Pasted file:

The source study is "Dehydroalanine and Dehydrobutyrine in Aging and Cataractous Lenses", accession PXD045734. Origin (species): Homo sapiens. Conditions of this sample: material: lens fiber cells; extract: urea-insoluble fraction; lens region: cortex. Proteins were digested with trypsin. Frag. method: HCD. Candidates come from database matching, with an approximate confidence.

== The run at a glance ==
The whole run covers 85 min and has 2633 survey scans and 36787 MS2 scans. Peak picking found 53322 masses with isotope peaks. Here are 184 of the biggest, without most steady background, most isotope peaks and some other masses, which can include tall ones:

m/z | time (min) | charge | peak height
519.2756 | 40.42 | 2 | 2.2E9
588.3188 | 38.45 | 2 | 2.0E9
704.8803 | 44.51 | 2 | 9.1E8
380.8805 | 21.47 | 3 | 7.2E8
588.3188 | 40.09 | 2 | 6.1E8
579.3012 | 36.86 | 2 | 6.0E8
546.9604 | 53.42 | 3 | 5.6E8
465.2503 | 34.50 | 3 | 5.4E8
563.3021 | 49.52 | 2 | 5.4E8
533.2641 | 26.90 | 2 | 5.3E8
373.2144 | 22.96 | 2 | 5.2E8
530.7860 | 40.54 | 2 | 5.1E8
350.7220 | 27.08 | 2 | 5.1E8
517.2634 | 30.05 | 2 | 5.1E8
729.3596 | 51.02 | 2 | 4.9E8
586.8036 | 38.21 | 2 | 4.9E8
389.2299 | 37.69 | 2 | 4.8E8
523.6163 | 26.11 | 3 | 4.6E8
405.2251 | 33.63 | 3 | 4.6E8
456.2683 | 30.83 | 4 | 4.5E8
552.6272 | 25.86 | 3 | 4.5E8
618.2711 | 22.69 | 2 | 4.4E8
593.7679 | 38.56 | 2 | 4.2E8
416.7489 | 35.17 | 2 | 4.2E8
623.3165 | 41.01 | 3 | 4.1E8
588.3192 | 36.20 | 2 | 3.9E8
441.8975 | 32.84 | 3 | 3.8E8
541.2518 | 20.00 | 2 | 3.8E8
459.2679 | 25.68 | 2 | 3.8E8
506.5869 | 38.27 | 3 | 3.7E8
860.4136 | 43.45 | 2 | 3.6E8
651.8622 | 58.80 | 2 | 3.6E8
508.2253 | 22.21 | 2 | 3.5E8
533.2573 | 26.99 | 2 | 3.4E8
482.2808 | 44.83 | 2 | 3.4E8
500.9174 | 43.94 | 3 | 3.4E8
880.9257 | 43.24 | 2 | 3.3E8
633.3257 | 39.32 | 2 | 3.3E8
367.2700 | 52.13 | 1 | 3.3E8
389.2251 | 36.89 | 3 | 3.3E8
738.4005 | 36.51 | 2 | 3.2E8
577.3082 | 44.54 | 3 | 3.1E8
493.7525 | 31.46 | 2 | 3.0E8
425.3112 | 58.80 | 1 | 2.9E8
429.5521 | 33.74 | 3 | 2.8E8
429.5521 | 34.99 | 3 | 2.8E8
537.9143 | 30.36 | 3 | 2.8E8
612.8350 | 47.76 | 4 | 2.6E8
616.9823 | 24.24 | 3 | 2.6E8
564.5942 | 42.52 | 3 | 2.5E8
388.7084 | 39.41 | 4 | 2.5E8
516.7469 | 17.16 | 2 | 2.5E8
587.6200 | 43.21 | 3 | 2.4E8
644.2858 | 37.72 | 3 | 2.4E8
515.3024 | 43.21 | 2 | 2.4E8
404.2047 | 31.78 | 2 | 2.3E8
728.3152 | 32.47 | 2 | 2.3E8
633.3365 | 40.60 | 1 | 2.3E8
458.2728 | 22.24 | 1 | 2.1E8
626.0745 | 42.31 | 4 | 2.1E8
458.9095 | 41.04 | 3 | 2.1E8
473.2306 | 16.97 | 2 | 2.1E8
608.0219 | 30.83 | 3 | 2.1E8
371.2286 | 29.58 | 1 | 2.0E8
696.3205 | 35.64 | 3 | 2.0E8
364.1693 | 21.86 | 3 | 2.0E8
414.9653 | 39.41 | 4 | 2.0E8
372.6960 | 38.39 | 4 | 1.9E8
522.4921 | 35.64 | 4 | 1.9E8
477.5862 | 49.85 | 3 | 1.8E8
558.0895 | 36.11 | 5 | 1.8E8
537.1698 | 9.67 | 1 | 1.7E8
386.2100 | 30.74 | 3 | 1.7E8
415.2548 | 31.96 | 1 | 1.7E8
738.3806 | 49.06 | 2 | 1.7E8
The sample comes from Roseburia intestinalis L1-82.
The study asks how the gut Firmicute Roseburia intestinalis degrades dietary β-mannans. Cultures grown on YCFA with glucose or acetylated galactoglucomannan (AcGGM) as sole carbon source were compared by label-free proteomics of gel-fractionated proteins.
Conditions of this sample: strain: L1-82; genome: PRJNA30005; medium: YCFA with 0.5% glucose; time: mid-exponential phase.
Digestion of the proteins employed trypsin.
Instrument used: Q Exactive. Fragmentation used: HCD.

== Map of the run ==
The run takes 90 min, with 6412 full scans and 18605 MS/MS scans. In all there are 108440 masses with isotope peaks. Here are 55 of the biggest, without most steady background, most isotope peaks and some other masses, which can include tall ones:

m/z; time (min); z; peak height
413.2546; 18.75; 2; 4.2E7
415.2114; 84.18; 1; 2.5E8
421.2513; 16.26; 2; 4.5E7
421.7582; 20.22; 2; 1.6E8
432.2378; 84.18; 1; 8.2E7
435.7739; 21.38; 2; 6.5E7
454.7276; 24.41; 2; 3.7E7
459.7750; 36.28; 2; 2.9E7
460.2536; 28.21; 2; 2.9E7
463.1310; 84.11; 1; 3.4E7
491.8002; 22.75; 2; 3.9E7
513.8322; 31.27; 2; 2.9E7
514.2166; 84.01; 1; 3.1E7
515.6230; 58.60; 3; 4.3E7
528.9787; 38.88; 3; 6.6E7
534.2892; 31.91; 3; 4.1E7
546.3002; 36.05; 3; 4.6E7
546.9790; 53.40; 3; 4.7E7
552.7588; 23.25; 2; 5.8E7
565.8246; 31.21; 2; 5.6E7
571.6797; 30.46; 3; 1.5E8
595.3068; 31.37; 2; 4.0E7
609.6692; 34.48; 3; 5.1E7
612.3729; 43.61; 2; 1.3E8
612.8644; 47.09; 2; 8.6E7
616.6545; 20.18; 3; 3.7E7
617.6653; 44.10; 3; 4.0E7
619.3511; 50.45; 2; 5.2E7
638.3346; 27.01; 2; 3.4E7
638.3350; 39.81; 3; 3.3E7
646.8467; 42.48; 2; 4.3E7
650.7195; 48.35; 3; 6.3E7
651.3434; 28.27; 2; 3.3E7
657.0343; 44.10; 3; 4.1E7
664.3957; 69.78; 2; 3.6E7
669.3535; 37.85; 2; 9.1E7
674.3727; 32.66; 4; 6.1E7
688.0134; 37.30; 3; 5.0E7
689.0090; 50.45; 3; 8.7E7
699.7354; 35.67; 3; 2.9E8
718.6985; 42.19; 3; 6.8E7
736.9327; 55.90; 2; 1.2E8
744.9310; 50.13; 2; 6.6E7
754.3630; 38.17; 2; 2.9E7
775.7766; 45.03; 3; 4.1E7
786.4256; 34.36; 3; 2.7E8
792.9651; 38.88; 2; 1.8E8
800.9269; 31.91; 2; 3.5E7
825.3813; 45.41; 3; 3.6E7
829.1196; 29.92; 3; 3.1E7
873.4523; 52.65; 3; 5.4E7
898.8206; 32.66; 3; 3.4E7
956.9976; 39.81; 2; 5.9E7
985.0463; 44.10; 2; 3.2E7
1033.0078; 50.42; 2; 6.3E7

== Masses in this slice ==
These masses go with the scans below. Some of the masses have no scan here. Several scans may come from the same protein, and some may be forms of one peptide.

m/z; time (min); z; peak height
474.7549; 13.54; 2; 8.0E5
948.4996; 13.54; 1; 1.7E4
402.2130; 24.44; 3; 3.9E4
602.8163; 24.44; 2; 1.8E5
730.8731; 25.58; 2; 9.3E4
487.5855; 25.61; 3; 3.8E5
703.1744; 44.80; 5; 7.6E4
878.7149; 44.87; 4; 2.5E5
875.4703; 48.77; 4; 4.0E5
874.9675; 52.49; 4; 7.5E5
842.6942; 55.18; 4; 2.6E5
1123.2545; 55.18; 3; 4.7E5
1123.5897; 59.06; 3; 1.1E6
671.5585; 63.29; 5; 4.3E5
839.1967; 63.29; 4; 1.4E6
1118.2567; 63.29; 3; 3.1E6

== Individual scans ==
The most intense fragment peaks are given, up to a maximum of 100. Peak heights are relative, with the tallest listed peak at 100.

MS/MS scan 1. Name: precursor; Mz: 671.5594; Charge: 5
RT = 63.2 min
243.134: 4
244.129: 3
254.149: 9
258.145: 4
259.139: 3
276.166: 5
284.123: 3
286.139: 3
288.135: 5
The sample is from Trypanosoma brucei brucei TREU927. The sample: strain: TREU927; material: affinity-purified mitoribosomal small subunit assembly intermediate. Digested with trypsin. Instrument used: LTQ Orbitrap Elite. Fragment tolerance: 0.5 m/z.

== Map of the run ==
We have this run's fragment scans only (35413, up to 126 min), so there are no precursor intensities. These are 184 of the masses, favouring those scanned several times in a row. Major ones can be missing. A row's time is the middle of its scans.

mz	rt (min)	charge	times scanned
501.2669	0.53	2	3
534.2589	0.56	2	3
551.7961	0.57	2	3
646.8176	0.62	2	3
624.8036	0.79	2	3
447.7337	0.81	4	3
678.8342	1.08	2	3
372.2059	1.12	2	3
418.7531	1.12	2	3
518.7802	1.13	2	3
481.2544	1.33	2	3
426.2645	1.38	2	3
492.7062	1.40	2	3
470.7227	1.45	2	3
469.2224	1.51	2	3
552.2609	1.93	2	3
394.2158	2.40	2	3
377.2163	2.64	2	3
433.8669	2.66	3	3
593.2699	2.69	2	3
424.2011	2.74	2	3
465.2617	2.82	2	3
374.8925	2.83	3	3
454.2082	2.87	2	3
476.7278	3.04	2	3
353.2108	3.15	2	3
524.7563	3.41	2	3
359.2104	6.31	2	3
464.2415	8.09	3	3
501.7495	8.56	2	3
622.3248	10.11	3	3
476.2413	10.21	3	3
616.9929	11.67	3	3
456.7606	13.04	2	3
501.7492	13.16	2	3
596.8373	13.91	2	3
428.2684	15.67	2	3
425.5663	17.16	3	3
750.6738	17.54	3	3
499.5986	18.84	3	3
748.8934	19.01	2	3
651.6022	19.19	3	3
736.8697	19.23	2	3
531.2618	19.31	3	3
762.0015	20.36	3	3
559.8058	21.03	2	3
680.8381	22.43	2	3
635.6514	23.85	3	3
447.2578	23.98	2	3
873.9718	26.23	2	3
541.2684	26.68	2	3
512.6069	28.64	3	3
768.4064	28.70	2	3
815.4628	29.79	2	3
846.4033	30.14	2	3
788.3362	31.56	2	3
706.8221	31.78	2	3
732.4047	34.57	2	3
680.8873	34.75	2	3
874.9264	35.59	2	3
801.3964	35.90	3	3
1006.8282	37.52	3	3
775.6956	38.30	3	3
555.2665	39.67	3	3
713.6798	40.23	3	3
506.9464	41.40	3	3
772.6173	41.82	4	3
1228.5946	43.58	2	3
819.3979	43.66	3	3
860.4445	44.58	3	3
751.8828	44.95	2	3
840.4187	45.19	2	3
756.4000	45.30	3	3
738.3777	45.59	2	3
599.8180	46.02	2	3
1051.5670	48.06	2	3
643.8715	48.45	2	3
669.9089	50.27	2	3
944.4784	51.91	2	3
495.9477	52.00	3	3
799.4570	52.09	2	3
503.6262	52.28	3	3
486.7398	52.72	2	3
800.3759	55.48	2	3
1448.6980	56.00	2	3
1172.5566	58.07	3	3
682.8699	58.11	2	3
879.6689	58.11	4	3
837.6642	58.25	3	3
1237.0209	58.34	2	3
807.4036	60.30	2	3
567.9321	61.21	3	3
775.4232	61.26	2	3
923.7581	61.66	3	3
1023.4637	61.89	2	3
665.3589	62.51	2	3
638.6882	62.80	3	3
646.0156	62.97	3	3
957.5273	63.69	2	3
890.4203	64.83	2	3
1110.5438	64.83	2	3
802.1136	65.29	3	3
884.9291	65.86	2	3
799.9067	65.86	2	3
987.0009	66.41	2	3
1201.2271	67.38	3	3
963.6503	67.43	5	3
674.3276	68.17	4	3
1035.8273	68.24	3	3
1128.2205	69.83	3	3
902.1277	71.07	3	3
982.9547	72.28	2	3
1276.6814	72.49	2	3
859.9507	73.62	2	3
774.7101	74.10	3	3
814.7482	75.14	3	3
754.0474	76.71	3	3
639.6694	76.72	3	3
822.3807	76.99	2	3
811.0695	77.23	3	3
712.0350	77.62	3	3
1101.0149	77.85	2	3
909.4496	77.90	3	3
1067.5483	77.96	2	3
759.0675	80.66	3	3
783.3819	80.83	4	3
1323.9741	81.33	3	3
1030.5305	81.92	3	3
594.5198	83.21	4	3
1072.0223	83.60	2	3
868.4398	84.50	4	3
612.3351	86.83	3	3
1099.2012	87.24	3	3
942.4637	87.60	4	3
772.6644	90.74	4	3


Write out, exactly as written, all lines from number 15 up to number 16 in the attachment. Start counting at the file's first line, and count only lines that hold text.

373.2144 | 22.96 | 2 | 5.2E8
530.7860 | 40.54 | 2 | 5.1E8